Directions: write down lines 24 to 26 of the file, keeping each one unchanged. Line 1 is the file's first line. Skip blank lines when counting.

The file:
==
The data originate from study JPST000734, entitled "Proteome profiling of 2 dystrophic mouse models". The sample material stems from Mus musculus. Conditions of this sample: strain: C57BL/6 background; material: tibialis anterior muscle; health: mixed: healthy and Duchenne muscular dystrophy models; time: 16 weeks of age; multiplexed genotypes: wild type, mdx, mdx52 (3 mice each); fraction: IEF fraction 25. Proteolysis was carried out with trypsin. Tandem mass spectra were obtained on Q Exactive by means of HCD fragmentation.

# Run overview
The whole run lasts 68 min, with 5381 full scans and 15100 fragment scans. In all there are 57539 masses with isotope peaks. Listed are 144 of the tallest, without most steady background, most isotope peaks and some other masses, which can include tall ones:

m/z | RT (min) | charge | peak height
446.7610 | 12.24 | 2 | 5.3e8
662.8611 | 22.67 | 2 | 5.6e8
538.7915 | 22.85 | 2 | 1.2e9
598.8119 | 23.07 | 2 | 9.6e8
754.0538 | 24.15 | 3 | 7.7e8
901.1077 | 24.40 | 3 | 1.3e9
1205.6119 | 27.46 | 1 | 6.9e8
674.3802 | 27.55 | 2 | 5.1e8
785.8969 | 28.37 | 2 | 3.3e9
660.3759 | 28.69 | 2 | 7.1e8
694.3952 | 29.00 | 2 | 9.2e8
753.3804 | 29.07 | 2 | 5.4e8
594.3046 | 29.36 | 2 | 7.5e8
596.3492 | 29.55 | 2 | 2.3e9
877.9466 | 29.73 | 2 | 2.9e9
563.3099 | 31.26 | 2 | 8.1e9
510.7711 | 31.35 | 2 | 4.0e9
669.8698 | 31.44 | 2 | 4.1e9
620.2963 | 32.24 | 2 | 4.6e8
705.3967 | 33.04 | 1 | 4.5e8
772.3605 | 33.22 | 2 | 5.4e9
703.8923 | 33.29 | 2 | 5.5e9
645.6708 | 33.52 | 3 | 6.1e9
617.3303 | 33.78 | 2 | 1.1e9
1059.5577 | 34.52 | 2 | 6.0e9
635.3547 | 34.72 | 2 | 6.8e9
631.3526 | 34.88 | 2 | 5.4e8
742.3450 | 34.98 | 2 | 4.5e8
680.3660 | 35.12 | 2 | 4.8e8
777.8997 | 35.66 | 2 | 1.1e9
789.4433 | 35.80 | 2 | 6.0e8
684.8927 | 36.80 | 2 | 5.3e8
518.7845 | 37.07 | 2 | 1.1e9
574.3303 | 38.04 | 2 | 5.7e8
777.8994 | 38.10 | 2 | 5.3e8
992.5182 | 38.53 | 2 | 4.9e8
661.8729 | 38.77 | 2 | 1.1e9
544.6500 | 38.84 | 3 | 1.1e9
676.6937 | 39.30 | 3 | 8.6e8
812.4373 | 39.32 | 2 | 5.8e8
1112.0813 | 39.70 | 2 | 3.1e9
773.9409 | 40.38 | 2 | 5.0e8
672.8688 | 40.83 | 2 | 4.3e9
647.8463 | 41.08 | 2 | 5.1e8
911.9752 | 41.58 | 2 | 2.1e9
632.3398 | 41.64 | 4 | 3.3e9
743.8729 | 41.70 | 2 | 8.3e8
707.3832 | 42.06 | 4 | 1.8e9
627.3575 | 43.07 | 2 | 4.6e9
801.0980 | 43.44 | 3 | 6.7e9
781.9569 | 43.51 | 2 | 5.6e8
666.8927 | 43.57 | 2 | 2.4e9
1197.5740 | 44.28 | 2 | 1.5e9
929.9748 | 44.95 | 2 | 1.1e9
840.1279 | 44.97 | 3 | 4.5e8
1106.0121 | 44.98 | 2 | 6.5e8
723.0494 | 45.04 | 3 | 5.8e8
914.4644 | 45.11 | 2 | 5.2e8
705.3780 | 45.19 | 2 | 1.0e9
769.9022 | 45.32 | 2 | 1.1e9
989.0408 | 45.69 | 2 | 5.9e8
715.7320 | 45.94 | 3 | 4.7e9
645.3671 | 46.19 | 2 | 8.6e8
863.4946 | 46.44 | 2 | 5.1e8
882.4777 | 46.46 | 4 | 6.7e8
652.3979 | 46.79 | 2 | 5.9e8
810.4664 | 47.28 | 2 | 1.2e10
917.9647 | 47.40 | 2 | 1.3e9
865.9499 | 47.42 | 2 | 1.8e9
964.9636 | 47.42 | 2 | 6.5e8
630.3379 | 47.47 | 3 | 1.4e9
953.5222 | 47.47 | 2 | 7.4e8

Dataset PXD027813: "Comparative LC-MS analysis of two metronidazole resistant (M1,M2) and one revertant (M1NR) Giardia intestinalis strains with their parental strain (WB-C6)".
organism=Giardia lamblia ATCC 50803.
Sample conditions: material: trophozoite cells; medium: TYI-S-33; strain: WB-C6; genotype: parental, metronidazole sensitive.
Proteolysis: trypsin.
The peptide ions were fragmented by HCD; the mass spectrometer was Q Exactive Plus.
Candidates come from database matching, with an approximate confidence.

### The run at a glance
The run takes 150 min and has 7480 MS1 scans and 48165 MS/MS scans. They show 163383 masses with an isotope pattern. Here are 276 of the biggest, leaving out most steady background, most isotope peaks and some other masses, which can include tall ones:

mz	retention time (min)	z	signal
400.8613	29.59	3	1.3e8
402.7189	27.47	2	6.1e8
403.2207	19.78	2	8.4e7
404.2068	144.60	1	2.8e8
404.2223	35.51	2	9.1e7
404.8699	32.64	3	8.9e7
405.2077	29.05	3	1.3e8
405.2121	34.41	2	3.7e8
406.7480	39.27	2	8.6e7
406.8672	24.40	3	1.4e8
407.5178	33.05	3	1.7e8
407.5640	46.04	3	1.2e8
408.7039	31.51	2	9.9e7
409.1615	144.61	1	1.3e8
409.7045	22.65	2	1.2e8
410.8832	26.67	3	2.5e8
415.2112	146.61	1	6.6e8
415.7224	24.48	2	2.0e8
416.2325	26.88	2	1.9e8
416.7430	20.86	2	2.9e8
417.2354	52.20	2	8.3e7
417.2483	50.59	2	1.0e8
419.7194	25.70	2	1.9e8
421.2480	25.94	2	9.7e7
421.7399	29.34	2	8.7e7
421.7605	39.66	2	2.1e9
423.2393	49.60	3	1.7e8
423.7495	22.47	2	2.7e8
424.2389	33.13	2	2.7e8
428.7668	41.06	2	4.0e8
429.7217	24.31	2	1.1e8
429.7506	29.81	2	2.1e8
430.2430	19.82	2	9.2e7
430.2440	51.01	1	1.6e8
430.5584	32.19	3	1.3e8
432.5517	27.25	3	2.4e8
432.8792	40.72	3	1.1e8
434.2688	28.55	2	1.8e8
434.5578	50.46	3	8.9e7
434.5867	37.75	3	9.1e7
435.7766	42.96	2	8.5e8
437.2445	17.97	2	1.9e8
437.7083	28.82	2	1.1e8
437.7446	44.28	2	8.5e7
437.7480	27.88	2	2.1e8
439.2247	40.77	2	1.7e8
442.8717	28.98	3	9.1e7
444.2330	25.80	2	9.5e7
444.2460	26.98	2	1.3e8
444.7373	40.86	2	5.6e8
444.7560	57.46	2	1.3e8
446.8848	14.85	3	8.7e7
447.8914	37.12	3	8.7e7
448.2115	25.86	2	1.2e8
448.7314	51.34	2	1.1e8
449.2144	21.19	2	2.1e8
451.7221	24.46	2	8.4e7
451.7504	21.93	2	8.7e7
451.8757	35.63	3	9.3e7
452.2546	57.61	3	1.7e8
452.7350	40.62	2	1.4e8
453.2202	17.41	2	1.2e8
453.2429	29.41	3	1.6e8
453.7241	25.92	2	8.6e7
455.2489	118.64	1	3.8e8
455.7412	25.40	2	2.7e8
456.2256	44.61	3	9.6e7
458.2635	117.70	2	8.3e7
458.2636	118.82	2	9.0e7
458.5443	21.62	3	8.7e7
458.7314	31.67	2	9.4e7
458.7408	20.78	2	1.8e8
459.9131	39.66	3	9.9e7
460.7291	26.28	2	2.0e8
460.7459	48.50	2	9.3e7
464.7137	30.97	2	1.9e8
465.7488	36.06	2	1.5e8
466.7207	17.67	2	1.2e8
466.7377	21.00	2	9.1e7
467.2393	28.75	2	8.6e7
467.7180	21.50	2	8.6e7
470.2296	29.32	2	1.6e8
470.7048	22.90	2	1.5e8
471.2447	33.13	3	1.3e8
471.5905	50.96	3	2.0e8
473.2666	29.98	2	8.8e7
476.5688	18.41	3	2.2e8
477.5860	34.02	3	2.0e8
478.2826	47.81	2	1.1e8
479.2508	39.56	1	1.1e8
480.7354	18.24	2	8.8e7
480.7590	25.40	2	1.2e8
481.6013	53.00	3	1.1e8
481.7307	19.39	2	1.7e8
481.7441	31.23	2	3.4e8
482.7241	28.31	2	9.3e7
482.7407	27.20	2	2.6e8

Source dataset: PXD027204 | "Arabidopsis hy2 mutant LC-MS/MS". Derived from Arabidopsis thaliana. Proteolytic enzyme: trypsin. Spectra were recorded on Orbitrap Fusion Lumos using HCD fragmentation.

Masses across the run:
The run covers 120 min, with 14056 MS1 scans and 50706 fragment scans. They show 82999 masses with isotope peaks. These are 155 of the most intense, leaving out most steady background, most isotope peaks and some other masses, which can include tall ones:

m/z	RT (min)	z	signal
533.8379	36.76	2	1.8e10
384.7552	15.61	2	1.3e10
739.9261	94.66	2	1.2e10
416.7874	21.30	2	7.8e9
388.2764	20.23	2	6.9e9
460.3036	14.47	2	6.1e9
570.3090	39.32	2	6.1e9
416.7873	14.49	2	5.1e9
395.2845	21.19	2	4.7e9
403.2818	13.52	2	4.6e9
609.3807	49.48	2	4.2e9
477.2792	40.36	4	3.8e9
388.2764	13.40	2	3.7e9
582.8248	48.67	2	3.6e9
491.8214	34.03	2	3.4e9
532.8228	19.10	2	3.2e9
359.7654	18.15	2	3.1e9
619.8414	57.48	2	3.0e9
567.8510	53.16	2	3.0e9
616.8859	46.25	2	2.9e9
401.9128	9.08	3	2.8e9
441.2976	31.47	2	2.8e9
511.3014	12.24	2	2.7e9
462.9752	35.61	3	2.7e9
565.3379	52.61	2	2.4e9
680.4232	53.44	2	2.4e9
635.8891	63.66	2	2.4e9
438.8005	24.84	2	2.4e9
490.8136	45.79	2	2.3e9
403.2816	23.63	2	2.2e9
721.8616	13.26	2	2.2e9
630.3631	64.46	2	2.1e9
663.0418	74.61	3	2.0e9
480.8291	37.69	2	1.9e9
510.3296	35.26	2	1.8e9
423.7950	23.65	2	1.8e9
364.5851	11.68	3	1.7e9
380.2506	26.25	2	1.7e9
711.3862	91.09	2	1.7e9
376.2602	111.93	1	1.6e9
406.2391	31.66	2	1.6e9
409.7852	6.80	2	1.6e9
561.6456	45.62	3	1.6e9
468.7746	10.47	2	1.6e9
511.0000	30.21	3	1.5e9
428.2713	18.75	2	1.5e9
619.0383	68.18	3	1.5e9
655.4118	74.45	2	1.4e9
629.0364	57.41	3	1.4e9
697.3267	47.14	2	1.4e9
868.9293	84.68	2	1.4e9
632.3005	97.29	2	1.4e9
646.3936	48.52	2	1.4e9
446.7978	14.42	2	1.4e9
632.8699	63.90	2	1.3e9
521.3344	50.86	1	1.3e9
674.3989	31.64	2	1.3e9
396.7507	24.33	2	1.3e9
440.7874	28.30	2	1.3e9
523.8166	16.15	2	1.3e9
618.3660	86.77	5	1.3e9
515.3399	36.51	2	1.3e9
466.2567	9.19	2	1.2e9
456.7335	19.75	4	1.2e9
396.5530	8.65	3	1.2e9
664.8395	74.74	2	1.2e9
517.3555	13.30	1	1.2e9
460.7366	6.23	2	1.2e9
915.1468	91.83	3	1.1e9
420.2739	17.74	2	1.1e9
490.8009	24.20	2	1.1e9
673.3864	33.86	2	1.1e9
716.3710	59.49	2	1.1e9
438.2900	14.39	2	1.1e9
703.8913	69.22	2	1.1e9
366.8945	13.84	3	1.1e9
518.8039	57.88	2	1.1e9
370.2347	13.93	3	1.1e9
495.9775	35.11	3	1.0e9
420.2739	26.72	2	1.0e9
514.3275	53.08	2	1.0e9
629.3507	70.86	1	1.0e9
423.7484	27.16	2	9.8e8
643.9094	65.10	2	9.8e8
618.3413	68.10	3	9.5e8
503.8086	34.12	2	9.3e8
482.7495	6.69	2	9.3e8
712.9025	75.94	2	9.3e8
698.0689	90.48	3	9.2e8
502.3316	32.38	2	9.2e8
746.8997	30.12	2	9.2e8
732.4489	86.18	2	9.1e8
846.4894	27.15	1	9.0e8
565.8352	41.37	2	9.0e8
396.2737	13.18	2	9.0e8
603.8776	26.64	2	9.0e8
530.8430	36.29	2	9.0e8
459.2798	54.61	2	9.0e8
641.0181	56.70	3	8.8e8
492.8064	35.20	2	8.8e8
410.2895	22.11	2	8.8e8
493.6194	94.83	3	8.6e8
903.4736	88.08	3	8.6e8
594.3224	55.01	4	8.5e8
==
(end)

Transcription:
705.3967 | 33.04 | 1 | 4.5e8
772.3605 | 33.22 | 2 | 5.4e9
703.8923 | 33.29 | 2 | 5.5e9